This fuzzy, climbing annual will grow in shady, moist areas. It can put out runners that extend up to 25 feet across the ground. Often, it climbs over shrubs and small trees using thin tendrils to anchor it to branches as it ascends. The growth habit is much like a grape vine.
At first glance, the plant closely resembles a garden-variety cucumber plant. The 5-petalled flowers are greenish-white and are borne in clusters. The small, cucumber-shaped fruits that result in September will also be clustered and covered with bristles.
There is another plant that resembles this one–it is called wild cucumber. That species has 6-petalled flowers, smooth stems (not hairy), and forms single fruits.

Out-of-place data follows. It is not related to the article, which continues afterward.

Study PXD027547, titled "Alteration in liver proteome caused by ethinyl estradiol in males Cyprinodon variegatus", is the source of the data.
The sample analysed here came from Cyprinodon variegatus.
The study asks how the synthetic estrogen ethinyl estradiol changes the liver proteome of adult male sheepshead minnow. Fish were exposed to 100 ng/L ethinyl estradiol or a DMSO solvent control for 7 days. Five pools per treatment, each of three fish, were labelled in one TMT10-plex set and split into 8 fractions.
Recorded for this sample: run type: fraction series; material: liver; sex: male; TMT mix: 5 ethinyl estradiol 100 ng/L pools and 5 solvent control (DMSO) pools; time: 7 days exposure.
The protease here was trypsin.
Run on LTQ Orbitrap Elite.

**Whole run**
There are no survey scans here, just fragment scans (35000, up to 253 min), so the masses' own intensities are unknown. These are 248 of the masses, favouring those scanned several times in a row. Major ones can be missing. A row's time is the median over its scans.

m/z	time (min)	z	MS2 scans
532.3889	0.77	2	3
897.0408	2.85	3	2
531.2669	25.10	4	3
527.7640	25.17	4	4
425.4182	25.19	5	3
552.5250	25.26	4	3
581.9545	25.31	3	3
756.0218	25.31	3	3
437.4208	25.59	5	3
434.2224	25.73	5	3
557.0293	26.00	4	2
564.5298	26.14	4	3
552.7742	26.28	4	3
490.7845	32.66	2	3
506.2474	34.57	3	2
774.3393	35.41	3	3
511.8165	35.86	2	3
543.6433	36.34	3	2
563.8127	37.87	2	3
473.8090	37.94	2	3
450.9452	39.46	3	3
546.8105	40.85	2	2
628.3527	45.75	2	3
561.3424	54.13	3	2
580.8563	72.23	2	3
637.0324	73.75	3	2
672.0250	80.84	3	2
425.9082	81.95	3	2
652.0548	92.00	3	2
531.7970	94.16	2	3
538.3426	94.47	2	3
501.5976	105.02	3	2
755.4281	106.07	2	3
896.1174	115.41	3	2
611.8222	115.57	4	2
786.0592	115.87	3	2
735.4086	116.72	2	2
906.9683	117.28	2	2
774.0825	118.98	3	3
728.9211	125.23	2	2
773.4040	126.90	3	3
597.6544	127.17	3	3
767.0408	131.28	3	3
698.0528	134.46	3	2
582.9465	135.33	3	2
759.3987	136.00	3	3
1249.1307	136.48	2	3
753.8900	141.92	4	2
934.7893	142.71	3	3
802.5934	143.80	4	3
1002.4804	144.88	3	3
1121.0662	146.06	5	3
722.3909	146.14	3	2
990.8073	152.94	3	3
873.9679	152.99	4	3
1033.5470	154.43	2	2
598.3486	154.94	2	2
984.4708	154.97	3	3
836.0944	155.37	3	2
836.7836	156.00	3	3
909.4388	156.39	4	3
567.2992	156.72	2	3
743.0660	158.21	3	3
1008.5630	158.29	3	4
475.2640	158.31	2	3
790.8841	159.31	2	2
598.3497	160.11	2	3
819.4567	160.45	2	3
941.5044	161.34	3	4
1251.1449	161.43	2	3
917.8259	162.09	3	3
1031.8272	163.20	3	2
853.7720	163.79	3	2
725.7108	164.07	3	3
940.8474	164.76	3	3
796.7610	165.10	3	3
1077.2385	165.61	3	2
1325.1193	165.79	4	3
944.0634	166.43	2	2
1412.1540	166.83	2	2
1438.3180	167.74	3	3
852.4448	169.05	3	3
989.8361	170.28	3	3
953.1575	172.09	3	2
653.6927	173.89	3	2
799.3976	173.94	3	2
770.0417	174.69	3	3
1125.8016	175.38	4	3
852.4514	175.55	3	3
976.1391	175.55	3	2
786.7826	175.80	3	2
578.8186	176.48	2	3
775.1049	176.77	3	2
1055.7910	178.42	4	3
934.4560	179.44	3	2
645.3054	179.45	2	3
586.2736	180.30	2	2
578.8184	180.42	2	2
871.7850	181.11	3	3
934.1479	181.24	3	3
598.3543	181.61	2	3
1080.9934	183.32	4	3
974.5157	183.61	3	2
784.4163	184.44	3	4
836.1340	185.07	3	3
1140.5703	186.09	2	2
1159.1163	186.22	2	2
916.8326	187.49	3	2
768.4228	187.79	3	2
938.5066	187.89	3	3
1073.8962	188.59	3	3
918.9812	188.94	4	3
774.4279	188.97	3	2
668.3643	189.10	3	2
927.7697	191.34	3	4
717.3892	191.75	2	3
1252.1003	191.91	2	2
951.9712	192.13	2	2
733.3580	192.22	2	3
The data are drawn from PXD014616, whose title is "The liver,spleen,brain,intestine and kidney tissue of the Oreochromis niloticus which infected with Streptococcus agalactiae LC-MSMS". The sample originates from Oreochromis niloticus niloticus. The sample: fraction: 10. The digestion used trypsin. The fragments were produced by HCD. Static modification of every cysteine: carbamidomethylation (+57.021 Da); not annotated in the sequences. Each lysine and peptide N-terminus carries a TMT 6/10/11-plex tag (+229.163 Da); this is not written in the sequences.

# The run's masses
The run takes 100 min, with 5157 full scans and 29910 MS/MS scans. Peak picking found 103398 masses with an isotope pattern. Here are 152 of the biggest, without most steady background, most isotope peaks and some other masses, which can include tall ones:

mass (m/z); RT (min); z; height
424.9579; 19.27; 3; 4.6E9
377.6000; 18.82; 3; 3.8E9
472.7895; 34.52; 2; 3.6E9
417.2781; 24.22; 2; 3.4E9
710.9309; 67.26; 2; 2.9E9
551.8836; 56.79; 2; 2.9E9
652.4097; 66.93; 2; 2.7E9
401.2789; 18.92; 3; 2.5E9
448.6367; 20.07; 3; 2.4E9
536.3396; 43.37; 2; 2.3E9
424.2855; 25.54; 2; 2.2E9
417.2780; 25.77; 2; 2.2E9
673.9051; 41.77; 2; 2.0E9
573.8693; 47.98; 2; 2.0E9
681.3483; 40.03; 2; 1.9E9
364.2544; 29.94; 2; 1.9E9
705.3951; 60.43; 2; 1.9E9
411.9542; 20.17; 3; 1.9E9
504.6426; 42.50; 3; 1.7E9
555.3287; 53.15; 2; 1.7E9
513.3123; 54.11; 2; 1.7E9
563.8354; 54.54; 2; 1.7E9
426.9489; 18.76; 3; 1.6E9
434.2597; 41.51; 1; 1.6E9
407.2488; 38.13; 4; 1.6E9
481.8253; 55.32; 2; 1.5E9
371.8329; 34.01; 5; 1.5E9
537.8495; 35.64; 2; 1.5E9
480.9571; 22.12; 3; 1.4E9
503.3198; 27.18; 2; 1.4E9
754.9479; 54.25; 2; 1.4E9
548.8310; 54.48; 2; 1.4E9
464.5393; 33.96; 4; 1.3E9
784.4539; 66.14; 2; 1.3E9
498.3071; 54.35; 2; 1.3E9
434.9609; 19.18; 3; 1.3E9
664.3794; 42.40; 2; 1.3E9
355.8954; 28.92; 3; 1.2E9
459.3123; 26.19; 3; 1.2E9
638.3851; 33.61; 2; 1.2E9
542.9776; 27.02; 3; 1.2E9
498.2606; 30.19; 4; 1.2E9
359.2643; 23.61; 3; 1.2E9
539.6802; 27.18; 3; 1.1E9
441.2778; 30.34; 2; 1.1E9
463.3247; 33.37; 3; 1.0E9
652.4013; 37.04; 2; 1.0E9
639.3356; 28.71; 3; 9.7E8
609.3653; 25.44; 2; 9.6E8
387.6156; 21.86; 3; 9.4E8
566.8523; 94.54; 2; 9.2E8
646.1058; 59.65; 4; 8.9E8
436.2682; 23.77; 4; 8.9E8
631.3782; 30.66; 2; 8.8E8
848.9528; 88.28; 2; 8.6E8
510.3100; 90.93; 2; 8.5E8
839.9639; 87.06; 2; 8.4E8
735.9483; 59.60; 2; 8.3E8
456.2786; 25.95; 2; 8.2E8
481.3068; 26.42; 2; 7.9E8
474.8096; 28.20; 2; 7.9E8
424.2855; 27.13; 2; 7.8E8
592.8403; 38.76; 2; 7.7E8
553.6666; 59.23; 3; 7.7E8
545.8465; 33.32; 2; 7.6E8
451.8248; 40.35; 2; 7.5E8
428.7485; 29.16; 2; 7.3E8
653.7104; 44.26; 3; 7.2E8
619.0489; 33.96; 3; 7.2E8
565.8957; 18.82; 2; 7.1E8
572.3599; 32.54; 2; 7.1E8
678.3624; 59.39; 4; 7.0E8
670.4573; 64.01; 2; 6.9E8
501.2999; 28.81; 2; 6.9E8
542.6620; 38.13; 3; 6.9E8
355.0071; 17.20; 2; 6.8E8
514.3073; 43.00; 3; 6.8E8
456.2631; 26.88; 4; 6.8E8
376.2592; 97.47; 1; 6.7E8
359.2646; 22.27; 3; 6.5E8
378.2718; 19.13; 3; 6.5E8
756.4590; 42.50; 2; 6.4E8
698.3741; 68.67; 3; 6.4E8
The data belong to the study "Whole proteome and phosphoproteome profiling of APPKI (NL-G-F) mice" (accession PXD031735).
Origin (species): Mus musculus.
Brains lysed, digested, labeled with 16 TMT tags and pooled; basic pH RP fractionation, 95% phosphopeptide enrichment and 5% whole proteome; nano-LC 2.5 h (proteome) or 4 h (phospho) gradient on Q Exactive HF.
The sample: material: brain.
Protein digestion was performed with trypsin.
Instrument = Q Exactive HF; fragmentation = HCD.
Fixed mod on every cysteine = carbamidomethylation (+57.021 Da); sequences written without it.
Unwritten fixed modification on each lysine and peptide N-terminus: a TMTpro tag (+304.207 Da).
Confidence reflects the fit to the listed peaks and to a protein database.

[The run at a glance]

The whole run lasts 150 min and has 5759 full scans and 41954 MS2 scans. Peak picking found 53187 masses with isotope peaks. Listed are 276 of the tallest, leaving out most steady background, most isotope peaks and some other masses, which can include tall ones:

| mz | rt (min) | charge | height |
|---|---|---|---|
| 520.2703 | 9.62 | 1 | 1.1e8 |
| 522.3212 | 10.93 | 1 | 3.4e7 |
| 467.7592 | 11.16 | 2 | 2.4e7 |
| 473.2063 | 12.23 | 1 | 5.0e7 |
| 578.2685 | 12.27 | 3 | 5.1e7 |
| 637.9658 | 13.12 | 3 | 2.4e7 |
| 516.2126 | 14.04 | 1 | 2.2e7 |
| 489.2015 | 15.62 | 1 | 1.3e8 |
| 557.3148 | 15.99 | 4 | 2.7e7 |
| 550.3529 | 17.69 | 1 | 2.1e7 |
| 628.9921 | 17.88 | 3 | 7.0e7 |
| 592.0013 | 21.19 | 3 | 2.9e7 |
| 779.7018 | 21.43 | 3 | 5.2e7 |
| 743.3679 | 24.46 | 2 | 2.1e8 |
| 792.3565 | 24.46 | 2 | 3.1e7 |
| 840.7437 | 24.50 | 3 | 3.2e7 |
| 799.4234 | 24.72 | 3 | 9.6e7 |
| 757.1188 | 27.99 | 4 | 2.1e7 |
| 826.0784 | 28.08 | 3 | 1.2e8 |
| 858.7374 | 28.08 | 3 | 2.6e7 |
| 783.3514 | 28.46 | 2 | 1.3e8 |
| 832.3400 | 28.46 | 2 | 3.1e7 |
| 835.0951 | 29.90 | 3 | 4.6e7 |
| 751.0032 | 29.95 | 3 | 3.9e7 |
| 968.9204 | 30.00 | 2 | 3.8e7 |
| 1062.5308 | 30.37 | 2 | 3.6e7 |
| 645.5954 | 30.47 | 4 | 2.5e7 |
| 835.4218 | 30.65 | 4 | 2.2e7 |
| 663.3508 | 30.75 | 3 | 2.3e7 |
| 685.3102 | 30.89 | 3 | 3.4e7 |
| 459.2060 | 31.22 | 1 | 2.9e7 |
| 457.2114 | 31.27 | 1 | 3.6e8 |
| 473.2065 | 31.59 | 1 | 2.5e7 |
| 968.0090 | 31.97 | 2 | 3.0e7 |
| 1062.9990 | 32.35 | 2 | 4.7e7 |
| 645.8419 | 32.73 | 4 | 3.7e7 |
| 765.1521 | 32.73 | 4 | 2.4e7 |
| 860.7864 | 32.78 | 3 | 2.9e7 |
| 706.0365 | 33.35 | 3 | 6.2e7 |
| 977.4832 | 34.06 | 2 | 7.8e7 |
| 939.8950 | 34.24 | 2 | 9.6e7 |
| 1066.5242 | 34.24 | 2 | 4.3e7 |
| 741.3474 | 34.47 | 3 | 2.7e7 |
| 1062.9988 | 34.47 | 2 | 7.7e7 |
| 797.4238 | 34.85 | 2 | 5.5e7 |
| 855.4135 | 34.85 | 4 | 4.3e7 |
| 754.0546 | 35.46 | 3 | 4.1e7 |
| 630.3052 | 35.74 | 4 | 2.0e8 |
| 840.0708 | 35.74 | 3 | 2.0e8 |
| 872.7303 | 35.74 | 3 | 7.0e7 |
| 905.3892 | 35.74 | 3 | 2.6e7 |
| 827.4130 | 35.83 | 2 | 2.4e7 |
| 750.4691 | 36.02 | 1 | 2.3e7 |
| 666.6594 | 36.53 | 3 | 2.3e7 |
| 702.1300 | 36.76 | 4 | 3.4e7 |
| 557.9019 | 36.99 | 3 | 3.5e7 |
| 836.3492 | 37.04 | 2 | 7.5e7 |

The greenish white flowers of bur cucumber
Here’s what puts the “burr” in bur cucumber! You can almost imagine these are small cucumbers, right?
Here is bur cucumber climbing over a shrub in September
Flowering stalks reach above the leaves in September
Tendrils reach and grab as the plant seeks to climb toward the sun
The tendrils anchor the plant and allow it to climb toward the sunlight. Note the clusters of fruits covered by bristles.
Bur Cucumber “runs” across the ground and over bushes
Flower of Bur Cucumber
Greenish-white flowers, hairy stems
In September, bur cucumber covers shrubs in wet areas
Leaf of Bur Cucumber
The flowering stalks and tendrils of bur cucumber